Newly discovered proteins associated with cystic fibrosis
FORT LAUDERDALE, FL (Nov. 3, 2006) _ Researchers have found a highly unusual distribution of two proteins in the lungs and airways of people with cystic fibrosis, a discovery that could be a step in determining how the disease progresses. The proteins, first uncovered as a result of the human genome project, are thought to play a role in the body's immune system.
The discovery is preliminary, but intriguing: Finding out more about the proteins could help sort out the immune system's role in cystic fibrosis, a genetic disease that attacks the lungs and other organs and dramatically shortens life expectancy.
The study "Comparative expression of SPLUNC1, SPLUNC2 and LPLUNC1 in normal and diseased lungs," was carried out by Lynne Bingle of the University of Sheffield School of Clinical Dentistry, Sheffield, United Kingdom, and Colin Bingle, University of Sheffield Medical School, Sheffield. They will present the study at a meeting of The American Physiological Society, "Physiological Genomics and Proteomics of Lung Disease," on Nov. 3. The meeting takes place Nov. 2-5 in Fort Lauderdale.
"Our results show unique expression domains for (the proteins) within the airways and suggest that alterations in expression of these putative innate immune molecules may be associated with lung disease," the authors wrote.
Recently discovered proteins
"We've shown these proteins to be expressed in places like the upper airways, nose and mouth, where many bacteria and infectious agents are found," Bingle said. These tiny molecules are thought to be part of the first line of the body's defenses against infectious agents, Bingle said.
The human genome project localized the PLUNC (palate, lung and nasal epithelium clone) gene to chromosome 20. A genetic locus in this region directs the production of a family of at least 10 proteins. Some of the proteins are short, referred to as "SPLUNCs," while others are long, referred to as "LPLUNCs."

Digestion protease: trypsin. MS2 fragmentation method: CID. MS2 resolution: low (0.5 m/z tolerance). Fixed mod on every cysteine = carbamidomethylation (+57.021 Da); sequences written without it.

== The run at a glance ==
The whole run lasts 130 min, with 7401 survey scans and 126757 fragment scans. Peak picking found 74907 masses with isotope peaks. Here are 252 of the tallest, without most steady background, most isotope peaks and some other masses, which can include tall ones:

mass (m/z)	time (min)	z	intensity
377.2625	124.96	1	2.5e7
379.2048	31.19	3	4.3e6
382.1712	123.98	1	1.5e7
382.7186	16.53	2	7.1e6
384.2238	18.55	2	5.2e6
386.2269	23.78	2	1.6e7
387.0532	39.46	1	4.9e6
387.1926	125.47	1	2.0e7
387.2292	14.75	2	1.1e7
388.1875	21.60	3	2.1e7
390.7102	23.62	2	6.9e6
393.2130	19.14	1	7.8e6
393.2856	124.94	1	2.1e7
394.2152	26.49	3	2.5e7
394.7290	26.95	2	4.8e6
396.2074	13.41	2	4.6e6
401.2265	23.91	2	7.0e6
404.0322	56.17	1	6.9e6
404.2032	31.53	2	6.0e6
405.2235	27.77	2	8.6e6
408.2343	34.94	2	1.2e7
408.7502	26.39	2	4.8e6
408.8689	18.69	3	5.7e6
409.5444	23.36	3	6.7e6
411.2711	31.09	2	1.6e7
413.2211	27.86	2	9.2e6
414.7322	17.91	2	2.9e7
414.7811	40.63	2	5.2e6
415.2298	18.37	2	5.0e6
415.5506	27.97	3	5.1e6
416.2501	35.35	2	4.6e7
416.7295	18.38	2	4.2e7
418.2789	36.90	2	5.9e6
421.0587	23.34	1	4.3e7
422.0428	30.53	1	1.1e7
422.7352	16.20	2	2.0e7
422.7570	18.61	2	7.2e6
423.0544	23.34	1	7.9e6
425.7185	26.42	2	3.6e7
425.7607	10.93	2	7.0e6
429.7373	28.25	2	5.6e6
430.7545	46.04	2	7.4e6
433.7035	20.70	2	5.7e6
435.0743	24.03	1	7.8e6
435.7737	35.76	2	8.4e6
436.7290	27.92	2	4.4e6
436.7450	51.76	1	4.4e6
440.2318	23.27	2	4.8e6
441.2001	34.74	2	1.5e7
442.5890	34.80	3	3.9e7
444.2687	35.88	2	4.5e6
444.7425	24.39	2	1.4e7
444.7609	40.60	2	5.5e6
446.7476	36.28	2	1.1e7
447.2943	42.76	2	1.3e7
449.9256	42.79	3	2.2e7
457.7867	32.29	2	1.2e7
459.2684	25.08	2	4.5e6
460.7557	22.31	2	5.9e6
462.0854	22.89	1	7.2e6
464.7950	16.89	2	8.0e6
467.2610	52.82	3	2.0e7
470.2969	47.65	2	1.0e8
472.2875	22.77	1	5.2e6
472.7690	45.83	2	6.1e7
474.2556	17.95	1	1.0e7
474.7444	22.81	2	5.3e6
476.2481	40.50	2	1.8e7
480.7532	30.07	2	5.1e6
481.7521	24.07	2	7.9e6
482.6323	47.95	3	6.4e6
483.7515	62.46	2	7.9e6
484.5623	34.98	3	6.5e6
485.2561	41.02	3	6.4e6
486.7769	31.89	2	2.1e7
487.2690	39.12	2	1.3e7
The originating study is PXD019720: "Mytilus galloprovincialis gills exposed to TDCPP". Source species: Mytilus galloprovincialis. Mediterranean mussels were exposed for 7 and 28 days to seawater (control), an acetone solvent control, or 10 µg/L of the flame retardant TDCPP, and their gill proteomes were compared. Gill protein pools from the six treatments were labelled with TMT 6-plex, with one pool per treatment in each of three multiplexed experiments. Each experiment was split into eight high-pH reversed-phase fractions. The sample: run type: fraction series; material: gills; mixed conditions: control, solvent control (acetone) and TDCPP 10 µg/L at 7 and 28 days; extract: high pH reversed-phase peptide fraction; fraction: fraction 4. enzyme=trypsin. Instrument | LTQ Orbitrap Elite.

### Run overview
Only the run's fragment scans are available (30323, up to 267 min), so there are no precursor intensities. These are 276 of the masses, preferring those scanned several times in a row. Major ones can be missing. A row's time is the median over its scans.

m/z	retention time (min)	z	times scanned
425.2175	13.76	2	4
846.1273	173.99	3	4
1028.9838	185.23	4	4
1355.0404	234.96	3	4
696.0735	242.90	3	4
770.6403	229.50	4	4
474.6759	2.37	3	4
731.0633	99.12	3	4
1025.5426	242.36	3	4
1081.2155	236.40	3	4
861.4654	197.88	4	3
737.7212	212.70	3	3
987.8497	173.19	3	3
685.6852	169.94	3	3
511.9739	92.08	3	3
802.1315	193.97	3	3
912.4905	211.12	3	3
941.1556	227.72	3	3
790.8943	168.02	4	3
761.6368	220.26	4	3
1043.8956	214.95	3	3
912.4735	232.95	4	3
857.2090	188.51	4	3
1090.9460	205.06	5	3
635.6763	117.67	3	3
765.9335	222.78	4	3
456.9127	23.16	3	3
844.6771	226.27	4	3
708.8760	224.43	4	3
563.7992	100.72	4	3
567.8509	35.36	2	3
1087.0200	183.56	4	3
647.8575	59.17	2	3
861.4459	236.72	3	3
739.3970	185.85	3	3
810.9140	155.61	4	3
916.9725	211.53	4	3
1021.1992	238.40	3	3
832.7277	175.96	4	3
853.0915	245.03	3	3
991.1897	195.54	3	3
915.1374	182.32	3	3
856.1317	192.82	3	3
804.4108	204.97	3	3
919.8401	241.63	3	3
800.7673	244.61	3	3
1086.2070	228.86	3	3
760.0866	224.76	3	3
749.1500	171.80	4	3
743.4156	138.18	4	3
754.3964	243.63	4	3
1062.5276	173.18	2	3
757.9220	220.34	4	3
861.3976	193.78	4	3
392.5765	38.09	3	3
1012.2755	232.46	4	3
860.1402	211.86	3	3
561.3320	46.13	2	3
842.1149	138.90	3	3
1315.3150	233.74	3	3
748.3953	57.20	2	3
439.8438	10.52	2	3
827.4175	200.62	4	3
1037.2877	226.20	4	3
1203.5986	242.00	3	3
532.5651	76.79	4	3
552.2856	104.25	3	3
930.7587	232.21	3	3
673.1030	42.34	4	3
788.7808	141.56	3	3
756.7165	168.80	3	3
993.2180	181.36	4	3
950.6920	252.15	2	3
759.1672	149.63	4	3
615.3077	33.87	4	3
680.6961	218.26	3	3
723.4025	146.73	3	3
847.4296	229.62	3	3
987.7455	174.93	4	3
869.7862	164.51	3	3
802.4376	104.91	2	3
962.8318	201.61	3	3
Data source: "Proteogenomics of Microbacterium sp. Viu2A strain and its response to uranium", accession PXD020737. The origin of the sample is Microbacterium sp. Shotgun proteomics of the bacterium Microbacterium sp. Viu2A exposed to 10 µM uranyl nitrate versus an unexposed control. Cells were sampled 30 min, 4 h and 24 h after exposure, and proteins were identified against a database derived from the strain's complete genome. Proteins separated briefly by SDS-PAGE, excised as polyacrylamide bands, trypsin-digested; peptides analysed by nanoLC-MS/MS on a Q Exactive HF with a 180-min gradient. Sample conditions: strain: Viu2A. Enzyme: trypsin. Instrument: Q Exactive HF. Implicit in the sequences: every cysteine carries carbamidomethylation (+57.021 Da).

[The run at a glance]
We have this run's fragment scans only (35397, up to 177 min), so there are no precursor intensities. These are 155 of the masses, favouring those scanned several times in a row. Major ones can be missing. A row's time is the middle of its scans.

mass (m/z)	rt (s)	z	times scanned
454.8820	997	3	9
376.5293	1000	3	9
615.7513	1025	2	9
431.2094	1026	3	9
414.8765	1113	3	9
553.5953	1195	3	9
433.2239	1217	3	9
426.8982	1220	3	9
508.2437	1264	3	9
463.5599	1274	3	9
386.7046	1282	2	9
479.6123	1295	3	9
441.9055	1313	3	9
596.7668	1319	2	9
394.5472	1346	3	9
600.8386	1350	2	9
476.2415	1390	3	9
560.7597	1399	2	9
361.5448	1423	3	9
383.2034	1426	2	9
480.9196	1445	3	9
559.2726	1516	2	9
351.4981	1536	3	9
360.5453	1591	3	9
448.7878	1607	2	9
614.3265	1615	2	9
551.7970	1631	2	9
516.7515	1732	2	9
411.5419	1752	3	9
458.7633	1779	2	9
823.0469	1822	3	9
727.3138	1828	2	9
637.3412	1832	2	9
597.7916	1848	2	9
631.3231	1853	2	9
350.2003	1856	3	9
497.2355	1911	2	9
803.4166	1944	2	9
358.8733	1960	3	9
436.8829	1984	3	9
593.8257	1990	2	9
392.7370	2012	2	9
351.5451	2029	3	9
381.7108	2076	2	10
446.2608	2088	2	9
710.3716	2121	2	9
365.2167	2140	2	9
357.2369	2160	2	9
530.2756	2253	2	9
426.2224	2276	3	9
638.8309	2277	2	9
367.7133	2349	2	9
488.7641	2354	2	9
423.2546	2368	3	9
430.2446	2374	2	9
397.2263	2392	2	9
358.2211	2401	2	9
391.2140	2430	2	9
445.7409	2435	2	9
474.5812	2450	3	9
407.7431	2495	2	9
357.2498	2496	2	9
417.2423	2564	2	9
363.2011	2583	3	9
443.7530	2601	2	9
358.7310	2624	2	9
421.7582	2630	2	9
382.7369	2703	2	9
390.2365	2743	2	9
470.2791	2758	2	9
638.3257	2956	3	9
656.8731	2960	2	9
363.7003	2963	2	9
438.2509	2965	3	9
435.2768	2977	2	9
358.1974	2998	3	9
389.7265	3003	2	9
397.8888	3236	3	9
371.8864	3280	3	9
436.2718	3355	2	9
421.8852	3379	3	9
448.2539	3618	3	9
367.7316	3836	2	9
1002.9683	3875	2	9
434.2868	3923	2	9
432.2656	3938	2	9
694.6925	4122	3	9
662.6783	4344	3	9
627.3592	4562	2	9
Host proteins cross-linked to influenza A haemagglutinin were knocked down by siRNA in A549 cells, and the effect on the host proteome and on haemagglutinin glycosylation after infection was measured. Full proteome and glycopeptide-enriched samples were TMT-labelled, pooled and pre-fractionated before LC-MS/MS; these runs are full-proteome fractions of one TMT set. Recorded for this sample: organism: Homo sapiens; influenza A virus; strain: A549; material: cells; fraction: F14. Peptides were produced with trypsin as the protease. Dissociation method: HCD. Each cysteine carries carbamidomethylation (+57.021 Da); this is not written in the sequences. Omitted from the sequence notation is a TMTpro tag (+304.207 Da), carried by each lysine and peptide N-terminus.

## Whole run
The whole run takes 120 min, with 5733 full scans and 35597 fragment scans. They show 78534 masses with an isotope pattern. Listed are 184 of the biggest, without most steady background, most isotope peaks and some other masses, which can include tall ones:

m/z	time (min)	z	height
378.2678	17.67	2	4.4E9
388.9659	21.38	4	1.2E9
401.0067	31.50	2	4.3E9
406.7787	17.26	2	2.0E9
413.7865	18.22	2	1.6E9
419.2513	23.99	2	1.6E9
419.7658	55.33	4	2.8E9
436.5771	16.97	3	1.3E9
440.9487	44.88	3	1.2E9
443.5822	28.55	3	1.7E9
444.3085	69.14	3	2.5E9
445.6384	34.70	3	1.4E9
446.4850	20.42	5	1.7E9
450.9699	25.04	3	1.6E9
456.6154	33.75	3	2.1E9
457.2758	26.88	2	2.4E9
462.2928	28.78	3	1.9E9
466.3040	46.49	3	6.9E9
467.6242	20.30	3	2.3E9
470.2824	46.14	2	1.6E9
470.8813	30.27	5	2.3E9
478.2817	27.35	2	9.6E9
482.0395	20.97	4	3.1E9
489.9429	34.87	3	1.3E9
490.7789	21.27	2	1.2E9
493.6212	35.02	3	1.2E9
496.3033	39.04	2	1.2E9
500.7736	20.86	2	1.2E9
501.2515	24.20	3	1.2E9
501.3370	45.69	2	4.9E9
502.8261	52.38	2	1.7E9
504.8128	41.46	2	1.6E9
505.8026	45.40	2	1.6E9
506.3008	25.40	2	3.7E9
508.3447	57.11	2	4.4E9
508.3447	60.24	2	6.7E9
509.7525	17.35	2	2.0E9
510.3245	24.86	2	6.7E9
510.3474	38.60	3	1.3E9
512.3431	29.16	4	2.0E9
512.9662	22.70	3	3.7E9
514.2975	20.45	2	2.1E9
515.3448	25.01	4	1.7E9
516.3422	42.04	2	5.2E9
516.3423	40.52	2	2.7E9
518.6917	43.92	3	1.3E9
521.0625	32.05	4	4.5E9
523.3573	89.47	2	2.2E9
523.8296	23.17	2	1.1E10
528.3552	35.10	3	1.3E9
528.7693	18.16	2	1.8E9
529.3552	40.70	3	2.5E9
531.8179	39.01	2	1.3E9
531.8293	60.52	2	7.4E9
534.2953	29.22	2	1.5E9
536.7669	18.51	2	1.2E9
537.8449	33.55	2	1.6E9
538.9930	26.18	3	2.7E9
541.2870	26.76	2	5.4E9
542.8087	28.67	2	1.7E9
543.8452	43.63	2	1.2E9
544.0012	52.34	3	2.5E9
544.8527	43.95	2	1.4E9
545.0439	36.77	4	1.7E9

Researchers have found that these proteins locate in specific places in the bodies of healthy people. Because these proteins are found in different areas, researchers speculate that they may have slightly different functions and may fight different infectious agents.
Investigation with cystic fibrosis
People with cystic fibrosis have a faulty gene, which normally controls the movement of salt into and out of cells and this controls the movement of water, too, Bingle explained. In a patient with cystic fibrosis, there is too little salt and water on the outside of cells lining the airways. This means that the normally thin protective layer of mucus becomes thick and very difficult to move.
It is very difficult for the patient to cough up the thick mucus, so the airways get clogged. The trapped mucous becomes a haven for infectious agents, which leads to long-term infection, inflammation and scarring. Most patients will eventually need lung transplants in order to survive, she said.